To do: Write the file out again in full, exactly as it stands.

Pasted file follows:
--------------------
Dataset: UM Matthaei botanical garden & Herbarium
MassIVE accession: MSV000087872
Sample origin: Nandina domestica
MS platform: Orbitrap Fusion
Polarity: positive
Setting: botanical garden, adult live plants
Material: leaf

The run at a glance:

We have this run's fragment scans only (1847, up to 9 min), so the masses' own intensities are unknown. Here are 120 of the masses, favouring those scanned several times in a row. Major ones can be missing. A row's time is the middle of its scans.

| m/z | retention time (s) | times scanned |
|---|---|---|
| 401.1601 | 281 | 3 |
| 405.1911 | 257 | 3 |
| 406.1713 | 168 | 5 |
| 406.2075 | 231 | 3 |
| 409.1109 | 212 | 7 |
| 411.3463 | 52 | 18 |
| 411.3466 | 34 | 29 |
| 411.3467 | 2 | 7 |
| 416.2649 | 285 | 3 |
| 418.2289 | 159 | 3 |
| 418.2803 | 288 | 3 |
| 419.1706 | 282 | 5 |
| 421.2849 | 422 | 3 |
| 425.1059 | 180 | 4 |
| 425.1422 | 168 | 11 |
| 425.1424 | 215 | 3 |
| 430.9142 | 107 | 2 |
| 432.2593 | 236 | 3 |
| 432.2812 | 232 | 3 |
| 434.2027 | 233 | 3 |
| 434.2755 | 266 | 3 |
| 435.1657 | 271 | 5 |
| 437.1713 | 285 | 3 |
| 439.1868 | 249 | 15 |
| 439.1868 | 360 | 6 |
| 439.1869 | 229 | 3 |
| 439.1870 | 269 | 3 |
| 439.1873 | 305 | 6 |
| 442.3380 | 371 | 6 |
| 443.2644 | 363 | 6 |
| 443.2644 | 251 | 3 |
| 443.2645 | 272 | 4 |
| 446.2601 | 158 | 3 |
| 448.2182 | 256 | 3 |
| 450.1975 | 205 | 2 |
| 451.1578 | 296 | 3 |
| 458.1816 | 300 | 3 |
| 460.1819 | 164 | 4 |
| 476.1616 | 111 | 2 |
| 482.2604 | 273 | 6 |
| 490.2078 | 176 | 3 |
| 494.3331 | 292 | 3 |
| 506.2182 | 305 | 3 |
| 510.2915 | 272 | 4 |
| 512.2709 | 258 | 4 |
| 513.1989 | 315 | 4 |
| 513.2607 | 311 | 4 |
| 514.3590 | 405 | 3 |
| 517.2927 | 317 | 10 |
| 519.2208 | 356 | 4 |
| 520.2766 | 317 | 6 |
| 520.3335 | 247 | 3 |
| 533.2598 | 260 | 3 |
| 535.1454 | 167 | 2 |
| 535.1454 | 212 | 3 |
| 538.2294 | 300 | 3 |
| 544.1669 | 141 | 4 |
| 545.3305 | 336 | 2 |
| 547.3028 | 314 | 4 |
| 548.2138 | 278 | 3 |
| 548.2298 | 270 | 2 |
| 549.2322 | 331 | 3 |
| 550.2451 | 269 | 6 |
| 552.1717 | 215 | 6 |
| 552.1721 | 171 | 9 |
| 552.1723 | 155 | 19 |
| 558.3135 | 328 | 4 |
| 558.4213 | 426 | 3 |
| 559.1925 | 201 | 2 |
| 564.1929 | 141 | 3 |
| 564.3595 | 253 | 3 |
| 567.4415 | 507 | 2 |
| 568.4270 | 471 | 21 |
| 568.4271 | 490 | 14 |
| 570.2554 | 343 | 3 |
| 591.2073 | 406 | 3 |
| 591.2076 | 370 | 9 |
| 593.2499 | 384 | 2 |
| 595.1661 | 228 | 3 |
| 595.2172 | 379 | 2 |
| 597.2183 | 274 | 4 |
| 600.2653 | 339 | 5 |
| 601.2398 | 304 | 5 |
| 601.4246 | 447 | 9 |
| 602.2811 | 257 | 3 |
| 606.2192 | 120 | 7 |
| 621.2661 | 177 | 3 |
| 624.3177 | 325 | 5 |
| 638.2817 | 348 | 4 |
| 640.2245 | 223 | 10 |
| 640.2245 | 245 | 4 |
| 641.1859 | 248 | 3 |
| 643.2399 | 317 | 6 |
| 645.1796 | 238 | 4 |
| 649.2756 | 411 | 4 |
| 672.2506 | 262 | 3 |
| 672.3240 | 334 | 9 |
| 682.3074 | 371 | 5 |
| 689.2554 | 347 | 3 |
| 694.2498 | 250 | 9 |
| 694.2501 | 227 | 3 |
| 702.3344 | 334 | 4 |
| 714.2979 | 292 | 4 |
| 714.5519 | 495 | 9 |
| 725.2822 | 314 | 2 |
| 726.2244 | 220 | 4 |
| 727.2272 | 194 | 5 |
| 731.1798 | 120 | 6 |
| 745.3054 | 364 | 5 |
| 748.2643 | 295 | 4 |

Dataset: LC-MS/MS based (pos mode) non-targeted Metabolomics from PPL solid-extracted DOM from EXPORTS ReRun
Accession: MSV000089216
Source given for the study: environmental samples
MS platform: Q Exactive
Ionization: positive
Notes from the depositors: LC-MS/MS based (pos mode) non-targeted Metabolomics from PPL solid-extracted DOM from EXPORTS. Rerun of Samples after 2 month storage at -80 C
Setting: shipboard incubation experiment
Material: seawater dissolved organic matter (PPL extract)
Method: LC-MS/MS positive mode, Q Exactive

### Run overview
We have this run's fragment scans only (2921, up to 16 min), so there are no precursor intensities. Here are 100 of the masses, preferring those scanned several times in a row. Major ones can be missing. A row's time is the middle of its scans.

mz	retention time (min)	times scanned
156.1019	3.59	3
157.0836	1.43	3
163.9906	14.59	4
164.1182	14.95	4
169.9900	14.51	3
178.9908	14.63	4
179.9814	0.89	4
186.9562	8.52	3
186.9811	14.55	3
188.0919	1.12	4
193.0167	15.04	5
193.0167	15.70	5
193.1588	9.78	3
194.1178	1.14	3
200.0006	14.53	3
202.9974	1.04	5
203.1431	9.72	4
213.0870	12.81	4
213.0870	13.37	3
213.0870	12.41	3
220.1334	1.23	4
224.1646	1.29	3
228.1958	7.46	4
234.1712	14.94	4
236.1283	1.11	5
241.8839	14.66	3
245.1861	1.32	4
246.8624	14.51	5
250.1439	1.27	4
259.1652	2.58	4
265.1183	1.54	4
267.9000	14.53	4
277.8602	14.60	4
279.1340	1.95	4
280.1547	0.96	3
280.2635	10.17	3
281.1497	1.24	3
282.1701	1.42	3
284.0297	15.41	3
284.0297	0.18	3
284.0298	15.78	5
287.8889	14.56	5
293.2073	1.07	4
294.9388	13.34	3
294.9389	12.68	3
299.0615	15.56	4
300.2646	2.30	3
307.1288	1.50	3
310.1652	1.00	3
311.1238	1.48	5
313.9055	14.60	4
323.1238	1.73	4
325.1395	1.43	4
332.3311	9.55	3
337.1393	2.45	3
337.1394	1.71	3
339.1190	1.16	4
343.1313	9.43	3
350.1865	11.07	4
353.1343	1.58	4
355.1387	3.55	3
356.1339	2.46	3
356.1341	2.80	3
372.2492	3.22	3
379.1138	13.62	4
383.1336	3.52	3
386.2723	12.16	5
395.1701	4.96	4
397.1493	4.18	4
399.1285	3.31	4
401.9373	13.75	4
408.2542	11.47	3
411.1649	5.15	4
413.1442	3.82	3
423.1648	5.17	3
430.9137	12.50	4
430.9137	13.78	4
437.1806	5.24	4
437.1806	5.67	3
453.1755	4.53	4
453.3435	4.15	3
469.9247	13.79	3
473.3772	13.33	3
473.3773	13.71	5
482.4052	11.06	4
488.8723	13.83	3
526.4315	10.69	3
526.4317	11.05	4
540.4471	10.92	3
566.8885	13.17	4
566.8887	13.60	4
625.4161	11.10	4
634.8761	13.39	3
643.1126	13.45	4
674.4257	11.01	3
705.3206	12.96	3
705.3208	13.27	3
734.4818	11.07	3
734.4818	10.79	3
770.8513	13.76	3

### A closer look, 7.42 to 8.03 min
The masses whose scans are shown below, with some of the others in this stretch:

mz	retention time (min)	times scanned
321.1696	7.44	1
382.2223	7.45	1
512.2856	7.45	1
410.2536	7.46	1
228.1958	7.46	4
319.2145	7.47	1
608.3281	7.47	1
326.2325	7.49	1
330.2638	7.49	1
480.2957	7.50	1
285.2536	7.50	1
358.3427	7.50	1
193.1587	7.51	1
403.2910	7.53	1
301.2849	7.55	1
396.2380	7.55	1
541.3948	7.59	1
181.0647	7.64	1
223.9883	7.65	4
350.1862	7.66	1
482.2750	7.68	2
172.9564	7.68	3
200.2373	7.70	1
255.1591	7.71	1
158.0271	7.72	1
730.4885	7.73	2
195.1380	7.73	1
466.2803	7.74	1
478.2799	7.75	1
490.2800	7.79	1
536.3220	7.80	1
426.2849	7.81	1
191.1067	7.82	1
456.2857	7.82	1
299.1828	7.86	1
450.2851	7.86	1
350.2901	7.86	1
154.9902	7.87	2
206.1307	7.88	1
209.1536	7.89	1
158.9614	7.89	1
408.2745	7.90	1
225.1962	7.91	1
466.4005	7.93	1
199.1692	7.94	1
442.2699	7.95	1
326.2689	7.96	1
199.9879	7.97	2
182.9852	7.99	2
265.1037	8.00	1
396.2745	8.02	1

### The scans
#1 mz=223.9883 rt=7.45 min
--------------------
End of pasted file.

Dataset: UM Matthaei botanical garden & Herbarium
MassIVE accession: MSV000087872
Sample origin: Nandina domestica
MS platform: Orbitrap Fusion
Polarity: positive
Setting: botanical garden, adult live plants
Material: leaf

The run at a glance:

We have this run's fragment scans only (1847, up to 9 min), so the masses' own intensities are unknown. Here are 120 of the masses, favouring those scanned several times in a row. Major ones can be missing. A row's time is the middle of its scans.

| m/z | retention time (s) | times scanned |
|---|---|---|
| 401.1601 | 281 | 3 |
| 405.1911 | 257 | 3 |
| 406.1713 | 168 | 5 |
| 406.2075 | 231 | 3 |
| 409.1109 | 212 | 7 |
| 411.3463 | 52 | 18 |
| 411.3466 | 34 | 29 |
| 411.3467 | 2 | 7 |
| 416.2649 | 285 | 3 |
| 418.2289 | 159 | 3 |
| 418.2803 | 288 | 3 |
| 419.1706 | 282 | 5 |
| 421.2849 | 422 | 3 |
| 425.1059 | 180 | 4 |
| 425.1422 | 168 | 11 |
| 425.1424 | 215 | 3 |
| 430.9142 | 107 | 2 |
| 432.2593 | 236 | 3 |
| 432.2812 | 232 | 3 |
| 434.2027 | 233 | 3 |
| 434.2755 | 266 | 3 |
| 435.1657 | 271 | 5 |
| 437.1713 | 285 | 3 |
| 439.1868 | 249 | 15 |
| 439.1868 | 360 | 6 |
| 439.1869 | 229 | 3 |
| 439.1870 | 269 | 3 |
| 439.1873 | 305 | 6 |
| 442.3380 | 371 | 6 |
| 443.2644 | 363 | 6 |
| 443.2644 | 251 | 3 |
| 443.2645 | 272 | 4 |
| 446.2601 | 158 | 3 |
| 448.2182 | 256 | 3 |
| 450.1975 | 205 | 2 |
| 451.1578 | 296 | 3 |
| 458.1816 | 300 | 3 |
| 460.1819 | 164 | 4 |
| 476.1616 | 111 | 2 |
| 482.2604 | 273 | 6 |
| 490.2078 | 176 | 3 |
| 494.3331 | 292 | 3 |
| 506.2182 | 305 | 3 |
| 510.2915 | 272 | 4 |
| 512.2709 | 258 | 4 |
| 513.1989 | 315 | 4 |
| 513.2607 | 311 | 4 |
| 514.3590 | 405 | 3 |
| 517.2927 | 317 | 10 |
| 519.2208 | 356 | 4 |
| 520.2766 | 317 | 6 |
| 520.3335 | 247 | 3 |
| 533.2598 | 260 | 3 |
| 535.1454 | 167 | 2 |
| 535.1454 | 212 | 3 |
| 538.2294 | 300 | 3 |
| 544.1669 | 141 | 4 |
| 545.3305 | 336 | 2 |
| 547.3028 | 314 | 4 |
| 548.2138 | 278 | 3 |
| 548.2298 | 270 | 2 |
| 549.2322 | 331 | 3 |
| 550.2451 | 269 | 6 |
| 552.1717 | 215 | 6 |
| 552.1721 | 171 | 9 |
| 552.1723 | 155 | 19 |
| 558.3135 | 328 | 4 |
| 558.4213 | 426 | 3 |
| 559.1925 | 201 | 2 |
| 564.1929 | 141 | 3 |
| 564.3595 | 253 | 3 |
| 567.4415 | 507 | 2 |
| 568.4270 | 471 | 21 |
| 568.4271 | 490 | 14 |
| 570.2554 | 343 | 3 |
| 591.2073 | 406 | 3 |
| 591.2076 | 370 | 9 |
| 593.2499 | 384 | 2 |
| 595.1661 | 228 | 3 |
| 595.2172 | 379 | 2 |
| 597.2183 | 274 | 4 |
| 600.2653 | 339 | 5 |
| 601.2398 | 304 | 5 |
| 601.4246 | 447 | 9 |
| 602.2811 | 257 | 3 |
| 606.2192 | 120 | 7 |
| 621.2661 | 177 | 3 |
| 624.3177 | 325 | 5 |
| 638.2817 | 348 | 4 |
| 640.2245 | 223 | 10 |
| 640.2245 | 245 | 4 |
| 641.1859 | 248 | 3 |
| 643.2399 | 317 | 6 |
| 645.1796 | 238 | 4 |
| 649.2756 | 411 | 4 |
| 672.2506 | 262 | 3 |
| 672.3240 | 334 | 9 |
| 682.3074 | 371 | 5 |
| 689.2554 | 347 | 3 |
| 694.2498 | 250 | 9 |
| 694.2501 | 227 | 3 |
| 702.3344 | 334 | 4 |
| 714.2979 | 292 | 4 |
| 714.5519 | 495 | 9 |
| 725.2822 | 314 | 2 |
| 726.2244 | 220 | 4 |
| 727.2272 | 194 | 5 |
| 731.1798 | 120 | 6 |
| 745.3054 | 364 | 5 |
| 748.2643 | 295 | 4 |

Dataset: LC-MS/MS based (pos mode) non-targeted Metabolomics from PPL solid-extracted DOM from EXPORTS ReRun
Accession: MSV000089216
Source given for the study: environmental samples
MS platform: Q Exactive
Ionization: positive
Notes from the depositors: LC-MS/MS based (pos mode) non-targeted Metabolomics from PPL solid-extracted DOM from EXPORTS. Rerun of Samples after 2 month storage at -80 C
Setting: shipboard incubation experiment
Material: seawater dissolved organic matter (PPL extract)
Method: LC-MS/MS positive mode, Q Exactive

### Run overview
We have this run's fragment scans only (2921, up to 16 min), so there are no precursor intensities. Here are 100 of the masses, preferring those scanned several times in a row. Major ones can be missing. A row's time is the middle of its scans.

mz	retention time (min)	times scanned
156.1019	3.59	3
157.0836	1.43	3
163.9906	14.59	4
164.1182	14.95	4
169.9900	14.51	3
178.9908	14.63	4
179.9814	0.89	4
186.9562	8.52	3
186.9811	14.55	3
188.0919	1.12	4
193.0167	15.04	5
193.0167	15.70	5
193.1588	9.78	3
194.1178	1.14	3
200.0006	14.53	3
202.9974	1.04	5
203.1431	9.72	4
213.0870	12.81	4
213.0870	13.37	3
213.0870	12.41	3
220.1334	1.23	4
224.1646	1.29	3
228.1958	7.46	4
234.1712	14.94	4
236.1283	1.11	5
241.8839	14.66	3
245.1861	1.32	4
246.8624	14.51	5
250.1439	1.27	4
259.1652	2.58	4
265.1183	1.54	4
267.9000	14.53	4
277.8602	14.60	4
279.1340	1.95	4
280.1547	0.96	3
280.2635	10.17	3
281.1497	1.24	3
282.1701	1.42	3
284.0297	15.41	3
284.0297	0.18	3
284.0298	15.78	5
287.8889	14.56	5
293.2073	1.07	4
294.9388	13.34	3
294.9389	12.68	3
299.0615	15.56	4
300.2646	2.30	3
307.1288	1.50	3
310.1652	1.00	3
311.1238	1.48	5
313.9055	14.60	4
323.1238	1.73	4
325.1395	1.43	4
332.3311	9.55	3
337.1393	2.45	3
337.1394	1.71	3
339.1190	1.16	4
343.1313	9.43	3
350.1865	11.07	4
353.1343	1.58	4
355.1387	3.55	3
356.1339	2.46	3
356.1341	2.80	3
372.2492	3.22	3
379.1138	13.62	4
383.1336	3.52	3
386.2723	12.16	5
395.1701	4.96	4
397.1493	4.18	4
399.1285	3.31	4
401.9373	13.75	4
408.2542	11.47	3
411.1649	5.15	4
413.1442	3.82	3
423.1648	5.17	3
430.9137	12.50	4
430.9137	13.78	4
437.1806	5.24	4
437.1806	5.67	3
453.1755	4.53	4
453.3435	4.15	3
469.9247	13.79	3
473.3772	13.33	3
473.3773	13.71	5
482.4052	11.06	4
488.8723	13.83	3
526.4315	10.69	3
526.4317	11.05	4
540.4471	10.92	3
566.8885	13.17	4
566.8887	13.60	4
625.4161	11.10	4
634.8761	13.39	3
643.1126	13.45	4
674.4257	11.01	3
705.3206	12.96	3
705.3208	13.27	3
734.4818	11.07	3
734.4818	10.79	3
770.8513	13.76	3

### A closer look, 7.42 to 8.03 min
The masses whose scans are shown below, with some of the others in this stretch:

mz	retention time (min)	times scanned
321.1696	7.44	1
382.2223	7.45	1
512.2856	7.45	1
410.2536	7.46	1
228.1958	7.46	4
319.2145	7.47	1
608.3281	7.47	1
326.2325	7.49	1
330.2638	7.49	1
480.2957	7.50	1
285.2536	7.50	1
358.3427	7.50	1
193.1587	7.51	1
403.2910	7.53	1
301.2849	7.55	1
396.2380	7.55	1
541.3948	7.59	1
181.0647	7.64	1
223.9883	7.65	4
350.1862	7.66	1
482.2750	7.68	2
172.9564	7.68	3
200.2373	7.70	1
255.1591	7.71	1
158.0271	7.72	1
730.4885	7.73	2
195.1380	7.73	1
466.2803	7.74	1
478.2799	7.75	1
490.2800	7.79	1
536.3220	7.80	1
426.2849	7.81	1
191.1067	7.82	1
456.2857	7.82	1
299.1828	7.86	1
450.2851	7.86	1
350.2901	7.86	1
154.9902	7.87	2
206.1307	7.88	1
209.1536	7.89	1
158.9614	7.89	1
408.2745	7.90	1
225.1962	7.91	1
466.4005	7.93	1
199.1692	7.94	1
442.2699	7.95	1
326.2689	7.96	1
199.9879	7.97	2
182.9852	7.99	2
265.1037	8.00	1
396.2745	8.02	1

### The scans
#1 mz=223.9883 rt=7.45 min